Photo Courtesy of the Author
Alison Pelegrin is the author of four previous poetry collections, including Big Muddy River of Stars, which won the 2006 Akron Poetry Prize, Hurricane Party (U. Akron 2011), and Waterlines (LSU Press 2016). The recipient of fellowships from the National Endowment for the Arts and the Louisiana Division of the Arts, her poems have appeared in The Southern Review, The Cincinnati Review, and Image. She teaches poetry and creative writing at Southeastern Louisiana University.
"Our Lady of Last Words," "To the Recruitment Office of the West St. Tammany Parish KKK," "Our Lady on the Half Shell," "A Litany of Bridges," & "Feast of the Makeshift Banquets." The Sundress Blog: The Wardrobe's Best Dressed. ed. Natalie Giarratano. 18-22 February 2019.
Awards & Honors
2019 Eric Hoffer Award Winner: Chapbook Category
2019 Eric Hoffer Grand Prize: Shortlist
2017 Diode Editions Chapbook Contest for Our Lady of the Flood
2006 Akron Poetry Prize for Big Muddy River of Stars
The Louisiana Division of the Arts fellowship recipient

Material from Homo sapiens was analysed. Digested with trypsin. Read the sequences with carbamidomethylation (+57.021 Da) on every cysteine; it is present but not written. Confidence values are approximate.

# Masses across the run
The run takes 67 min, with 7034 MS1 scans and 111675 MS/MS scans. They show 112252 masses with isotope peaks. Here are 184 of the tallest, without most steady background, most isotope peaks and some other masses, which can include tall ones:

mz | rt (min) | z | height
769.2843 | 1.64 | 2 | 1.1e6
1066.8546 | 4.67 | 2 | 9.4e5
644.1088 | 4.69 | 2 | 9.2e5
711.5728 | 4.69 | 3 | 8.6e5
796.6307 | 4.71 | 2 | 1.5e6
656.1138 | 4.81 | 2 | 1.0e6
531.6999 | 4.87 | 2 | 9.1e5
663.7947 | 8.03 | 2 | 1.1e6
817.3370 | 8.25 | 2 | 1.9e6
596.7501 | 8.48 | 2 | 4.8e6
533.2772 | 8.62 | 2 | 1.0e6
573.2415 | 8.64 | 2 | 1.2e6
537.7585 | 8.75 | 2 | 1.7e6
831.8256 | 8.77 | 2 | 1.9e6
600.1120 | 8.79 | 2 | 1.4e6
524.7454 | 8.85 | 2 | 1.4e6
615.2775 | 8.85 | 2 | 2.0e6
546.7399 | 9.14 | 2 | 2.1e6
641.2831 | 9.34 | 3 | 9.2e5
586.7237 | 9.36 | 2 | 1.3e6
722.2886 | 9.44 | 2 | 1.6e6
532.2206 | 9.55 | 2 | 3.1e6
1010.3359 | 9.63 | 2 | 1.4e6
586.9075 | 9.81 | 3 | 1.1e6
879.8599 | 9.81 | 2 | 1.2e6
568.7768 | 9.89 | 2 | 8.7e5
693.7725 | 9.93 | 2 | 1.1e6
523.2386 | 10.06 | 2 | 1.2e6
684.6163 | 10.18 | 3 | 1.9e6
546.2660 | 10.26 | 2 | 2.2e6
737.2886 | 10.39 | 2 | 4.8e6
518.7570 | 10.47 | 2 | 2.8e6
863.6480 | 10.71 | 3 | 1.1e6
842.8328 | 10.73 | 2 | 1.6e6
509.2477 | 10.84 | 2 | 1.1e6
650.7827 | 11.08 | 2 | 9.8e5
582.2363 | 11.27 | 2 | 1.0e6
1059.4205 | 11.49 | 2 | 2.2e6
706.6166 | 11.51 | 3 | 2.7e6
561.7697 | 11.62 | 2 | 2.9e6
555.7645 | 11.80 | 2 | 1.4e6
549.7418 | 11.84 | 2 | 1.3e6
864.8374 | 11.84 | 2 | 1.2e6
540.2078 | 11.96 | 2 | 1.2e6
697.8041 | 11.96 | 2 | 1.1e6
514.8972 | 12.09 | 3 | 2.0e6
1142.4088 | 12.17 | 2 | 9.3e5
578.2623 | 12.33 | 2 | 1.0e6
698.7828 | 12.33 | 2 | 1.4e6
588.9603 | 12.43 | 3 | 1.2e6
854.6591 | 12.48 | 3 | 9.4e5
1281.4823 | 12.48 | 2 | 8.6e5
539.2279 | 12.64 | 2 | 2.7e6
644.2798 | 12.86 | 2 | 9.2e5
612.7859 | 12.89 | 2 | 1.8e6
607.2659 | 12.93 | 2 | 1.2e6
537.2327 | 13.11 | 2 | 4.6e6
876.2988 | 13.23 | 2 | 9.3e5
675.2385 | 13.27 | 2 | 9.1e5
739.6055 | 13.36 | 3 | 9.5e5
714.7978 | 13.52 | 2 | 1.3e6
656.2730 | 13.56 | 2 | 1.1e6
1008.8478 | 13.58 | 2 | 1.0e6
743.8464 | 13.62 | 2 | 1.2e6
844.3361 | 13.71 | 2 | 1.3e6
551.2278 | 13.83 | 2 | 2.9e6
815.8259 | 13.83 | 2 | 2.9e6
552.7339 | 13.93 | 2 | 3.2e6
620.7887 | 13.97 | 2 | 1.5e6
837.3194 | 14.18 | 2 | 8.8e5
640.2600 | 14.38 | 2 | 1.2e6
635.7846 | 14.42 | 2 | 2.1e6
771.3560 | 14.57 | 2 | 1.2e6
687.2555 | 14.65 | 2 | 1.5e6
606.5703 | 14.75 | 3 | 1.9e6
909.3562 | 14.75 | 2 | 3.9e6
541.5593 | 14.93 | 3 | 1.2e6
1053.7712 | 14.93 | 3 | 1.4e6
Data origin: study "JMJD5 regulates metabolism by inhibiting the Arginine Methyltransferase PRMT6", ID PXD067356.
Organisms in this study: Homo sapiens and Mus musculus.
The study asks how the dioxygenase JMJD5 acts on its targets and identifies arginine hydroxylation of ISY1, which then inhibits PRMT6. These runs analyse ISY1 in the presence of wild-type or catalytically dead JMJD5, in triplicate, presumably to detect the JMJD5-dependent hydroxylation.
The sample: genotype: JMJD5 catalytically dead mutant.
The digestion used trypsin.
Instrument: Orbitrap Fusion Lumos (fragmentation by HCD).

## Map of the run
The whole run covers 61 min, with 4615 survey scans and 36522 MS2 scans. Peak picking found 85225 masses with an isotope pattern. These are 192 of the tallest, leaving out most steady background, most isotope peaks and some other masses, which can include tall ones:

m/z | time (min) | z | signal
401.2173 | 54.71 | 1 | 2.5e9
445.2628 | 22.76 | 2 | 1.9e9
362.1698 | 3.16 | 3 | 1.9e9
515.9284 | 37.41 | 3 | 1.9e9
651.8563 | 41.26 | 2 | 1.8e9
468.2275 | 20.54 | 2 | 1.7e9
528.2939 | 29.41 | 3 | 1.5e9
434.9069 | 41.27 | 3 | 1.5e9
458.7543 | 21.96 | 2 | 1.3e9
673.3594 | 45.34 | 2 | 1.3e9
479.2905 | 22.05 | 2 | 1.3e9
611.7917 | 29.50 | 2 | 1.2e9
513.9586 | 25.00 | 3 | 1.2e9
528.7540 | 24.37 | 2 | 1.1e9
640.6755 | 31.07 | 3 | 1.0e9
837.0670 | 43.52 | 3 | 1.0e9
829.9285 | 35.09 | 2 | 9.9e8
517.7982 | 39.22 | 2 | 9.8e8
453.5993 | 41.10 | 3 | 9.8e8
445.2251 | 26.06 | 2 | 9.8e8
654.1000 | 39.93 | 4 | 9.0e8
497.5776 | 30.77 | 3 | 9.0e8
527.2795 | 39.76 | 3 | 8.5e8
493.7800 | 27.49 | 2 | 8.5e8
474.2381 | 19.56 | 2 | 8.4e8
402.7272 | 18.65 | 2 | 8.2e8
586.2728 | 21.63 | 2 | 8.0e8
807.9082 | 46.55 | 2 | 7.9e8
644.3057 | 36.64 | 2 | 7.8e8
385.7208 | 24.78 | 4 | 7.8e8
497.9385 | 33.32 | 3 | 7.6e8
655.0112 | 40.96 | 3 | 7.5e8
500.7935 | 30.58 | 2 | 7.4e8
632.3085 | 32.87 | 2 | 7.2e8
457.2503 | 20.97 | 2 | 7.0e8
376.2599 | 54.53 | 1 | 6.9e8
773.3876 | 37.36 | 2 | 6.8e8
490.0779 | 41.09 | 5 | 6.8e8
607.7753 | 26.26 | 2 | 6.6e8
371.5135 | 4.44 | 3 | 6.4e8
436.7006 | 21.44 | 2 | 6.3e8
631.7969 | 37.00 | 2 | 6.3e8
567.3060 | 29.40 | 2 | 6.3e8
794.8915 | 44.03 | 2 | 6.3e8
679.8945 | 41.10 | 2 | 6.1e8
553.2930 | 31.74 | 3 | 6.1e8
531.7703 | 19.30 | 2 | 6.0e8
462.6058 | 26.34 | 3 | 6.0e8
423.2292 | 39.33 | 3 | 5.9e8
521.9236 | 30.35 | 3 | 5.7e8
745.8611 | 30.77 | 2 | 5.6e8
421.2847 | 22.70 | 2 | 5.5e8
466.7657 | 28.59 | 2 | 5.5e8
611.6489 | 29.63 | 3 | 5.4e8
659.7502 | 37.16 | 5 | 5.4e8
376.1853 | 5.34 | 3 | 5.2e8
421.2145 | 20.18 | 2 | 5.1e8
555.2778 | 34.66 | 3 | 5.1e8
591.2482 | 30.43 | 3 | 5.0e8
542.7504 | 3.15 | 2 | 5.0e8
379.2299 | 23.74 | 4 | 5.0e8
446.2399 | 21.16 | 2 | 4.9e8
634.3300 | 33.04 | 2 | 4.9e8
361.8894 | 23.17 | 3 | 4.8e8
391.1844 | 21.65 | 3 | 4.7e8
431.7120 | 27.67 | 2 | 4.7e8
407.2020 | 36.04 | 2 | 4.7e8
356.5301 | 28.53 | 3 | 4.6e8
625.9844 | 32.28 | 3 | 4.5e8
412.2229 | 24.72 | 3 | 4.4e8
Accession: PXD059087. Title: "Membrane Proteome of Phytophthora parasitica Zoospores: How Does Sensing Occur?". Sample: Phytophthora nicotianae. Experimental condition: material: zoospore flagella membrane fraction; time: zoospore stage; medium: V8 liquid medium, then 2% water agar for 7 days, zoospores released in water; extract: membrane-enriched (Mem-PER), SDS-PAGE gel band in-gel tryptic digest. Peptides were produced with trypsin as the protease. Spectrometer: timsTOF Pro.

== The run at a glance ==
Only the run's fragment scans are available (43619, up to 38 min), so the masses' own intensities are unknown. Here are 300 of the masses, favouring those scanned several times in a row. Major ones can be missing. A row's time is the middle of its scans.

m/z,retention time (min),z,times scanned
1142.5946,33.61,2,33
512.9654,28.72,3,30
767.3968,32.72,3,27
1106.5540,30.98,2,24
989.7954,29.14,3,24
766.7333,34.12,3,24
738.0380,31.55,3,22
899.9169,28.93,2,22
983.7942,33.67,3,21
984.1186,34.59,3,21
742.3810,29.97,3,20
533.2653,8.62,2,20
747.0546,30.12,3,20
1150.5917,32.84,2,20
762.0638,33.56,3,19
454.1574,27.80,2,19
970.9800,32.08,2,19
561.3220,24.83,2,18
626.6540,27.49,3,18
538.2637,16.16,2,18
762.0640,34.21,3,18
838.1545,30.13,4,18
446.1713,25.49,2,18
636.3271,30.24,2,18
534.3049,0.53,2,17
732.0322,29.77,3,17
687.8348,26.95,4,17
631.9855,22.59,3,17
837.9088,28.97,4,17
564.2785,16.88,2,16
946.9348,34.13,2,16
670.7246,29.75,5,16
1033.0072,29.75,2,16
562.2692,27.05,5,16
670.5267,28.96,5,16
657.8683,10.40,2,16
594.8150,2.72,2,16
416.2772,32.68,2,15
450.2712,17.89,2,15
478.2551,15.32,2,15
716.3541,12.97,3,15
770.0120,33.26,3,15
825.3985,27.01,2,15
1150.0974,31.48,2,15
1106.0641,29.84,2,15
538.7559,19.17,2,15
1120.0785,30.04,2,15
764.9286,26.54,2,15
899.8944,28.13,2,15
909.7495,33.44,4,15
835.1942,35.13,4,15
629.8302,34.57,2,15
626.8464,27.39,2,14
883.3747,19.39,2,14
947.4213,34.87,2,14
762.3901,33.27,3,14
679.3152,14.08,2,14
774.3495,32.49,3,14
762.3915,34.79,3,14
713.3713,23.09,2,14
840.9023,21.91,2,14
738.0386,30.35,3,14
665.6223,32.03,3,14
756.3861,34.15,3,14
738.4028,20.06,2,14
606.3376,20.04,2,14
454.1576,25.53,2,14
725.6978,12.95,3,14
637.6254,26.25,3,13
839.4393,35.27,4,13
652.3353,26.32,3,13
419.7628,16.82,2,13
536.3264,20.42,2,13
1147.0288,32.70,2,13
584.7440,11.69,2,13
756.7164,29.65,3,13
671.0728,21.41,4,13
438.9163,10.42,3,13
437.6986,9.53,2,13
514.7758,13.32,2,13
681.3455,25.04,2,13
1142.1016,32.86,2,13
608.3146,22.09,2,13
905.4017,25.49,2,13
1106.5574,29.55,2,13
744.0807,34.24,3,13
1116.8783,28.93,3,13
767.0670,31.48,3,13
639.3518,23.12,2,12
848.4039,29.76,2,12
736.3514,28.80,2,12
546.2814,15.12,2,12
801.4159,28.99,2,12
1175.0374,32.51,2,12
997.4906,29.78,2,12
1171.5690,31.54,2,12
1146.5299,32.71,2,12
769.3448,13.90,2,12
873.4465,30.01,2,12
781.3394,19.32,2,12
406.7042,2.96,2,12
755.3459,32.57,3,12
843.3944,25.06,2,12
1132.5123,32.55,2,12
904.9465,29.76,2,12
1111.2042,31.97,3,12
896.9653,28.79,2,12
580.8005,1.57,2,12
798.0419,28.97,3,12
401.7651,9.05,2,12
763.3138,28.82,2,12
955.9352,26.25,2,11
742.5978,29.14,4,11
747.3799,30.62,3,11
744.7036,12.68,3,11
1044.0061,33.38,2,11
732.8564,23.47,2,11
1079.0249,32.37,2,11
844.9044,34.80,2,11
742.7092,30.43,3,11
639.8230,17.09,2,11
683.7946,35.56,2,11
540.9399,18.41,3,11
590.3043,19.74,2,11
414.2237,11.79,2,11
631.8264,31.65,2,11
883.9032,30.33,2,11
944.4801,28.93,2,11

National Endowment for the Arts fellowship recipient
Our Lady of the Flood
With poems that are in turn meditative, humorous, and blunt, Our Lady of the Flood lingers in the sweet spot between ruin and rebirth. Featuring fairy tale Madonnas, feast days, laments, and botched tattoos, to read these poems is to be infected with the sort of reckless wonder Pelegrin so often sings about.
This collection vibrates with candor and concern—forging a kinetic blaze into an emotional and physical terrain newly devastated by hurricane. But oh, what gorgeous life and sass teems in these poems! Whether she writes of the exquisite delight of eating “a foam of jeweled fruits” or the horrors of ”...unzipped bodies, emptied and stacked by size,” Pelegrin's writing is simply incandescent.
Our Lady of the Flood sets before its altars all the rapturous junk and glorious miscellany of a world both rooted in tradition and constantly in flux. Alison Pelegrin dazzles us, once again, with a richness of experience that makes us hunger “for fig cookies, glossy loaves of bread, and for ambrosia, / confection snubbed by food snobs / as a poor folks food,” and introduces us to Our Lady of the Flood herself, asking, “Lady, is that you, with a citronella halo, / ghosting the mud-milk waters / with a laundry basket of kittens in one arm?” The divine and the ordinary intersect and intertwine throughout this collection, while a steady, spirited voice shows us “a tangle of bridges,” or “the ghost of wind lurching through kudzu leaves,” and “the movement of a horse minus the horse itself.” Readers, prepare to be astonished and transformed. Alison Pelegrin’s Our Lady of the Flood is the answer to our prayers.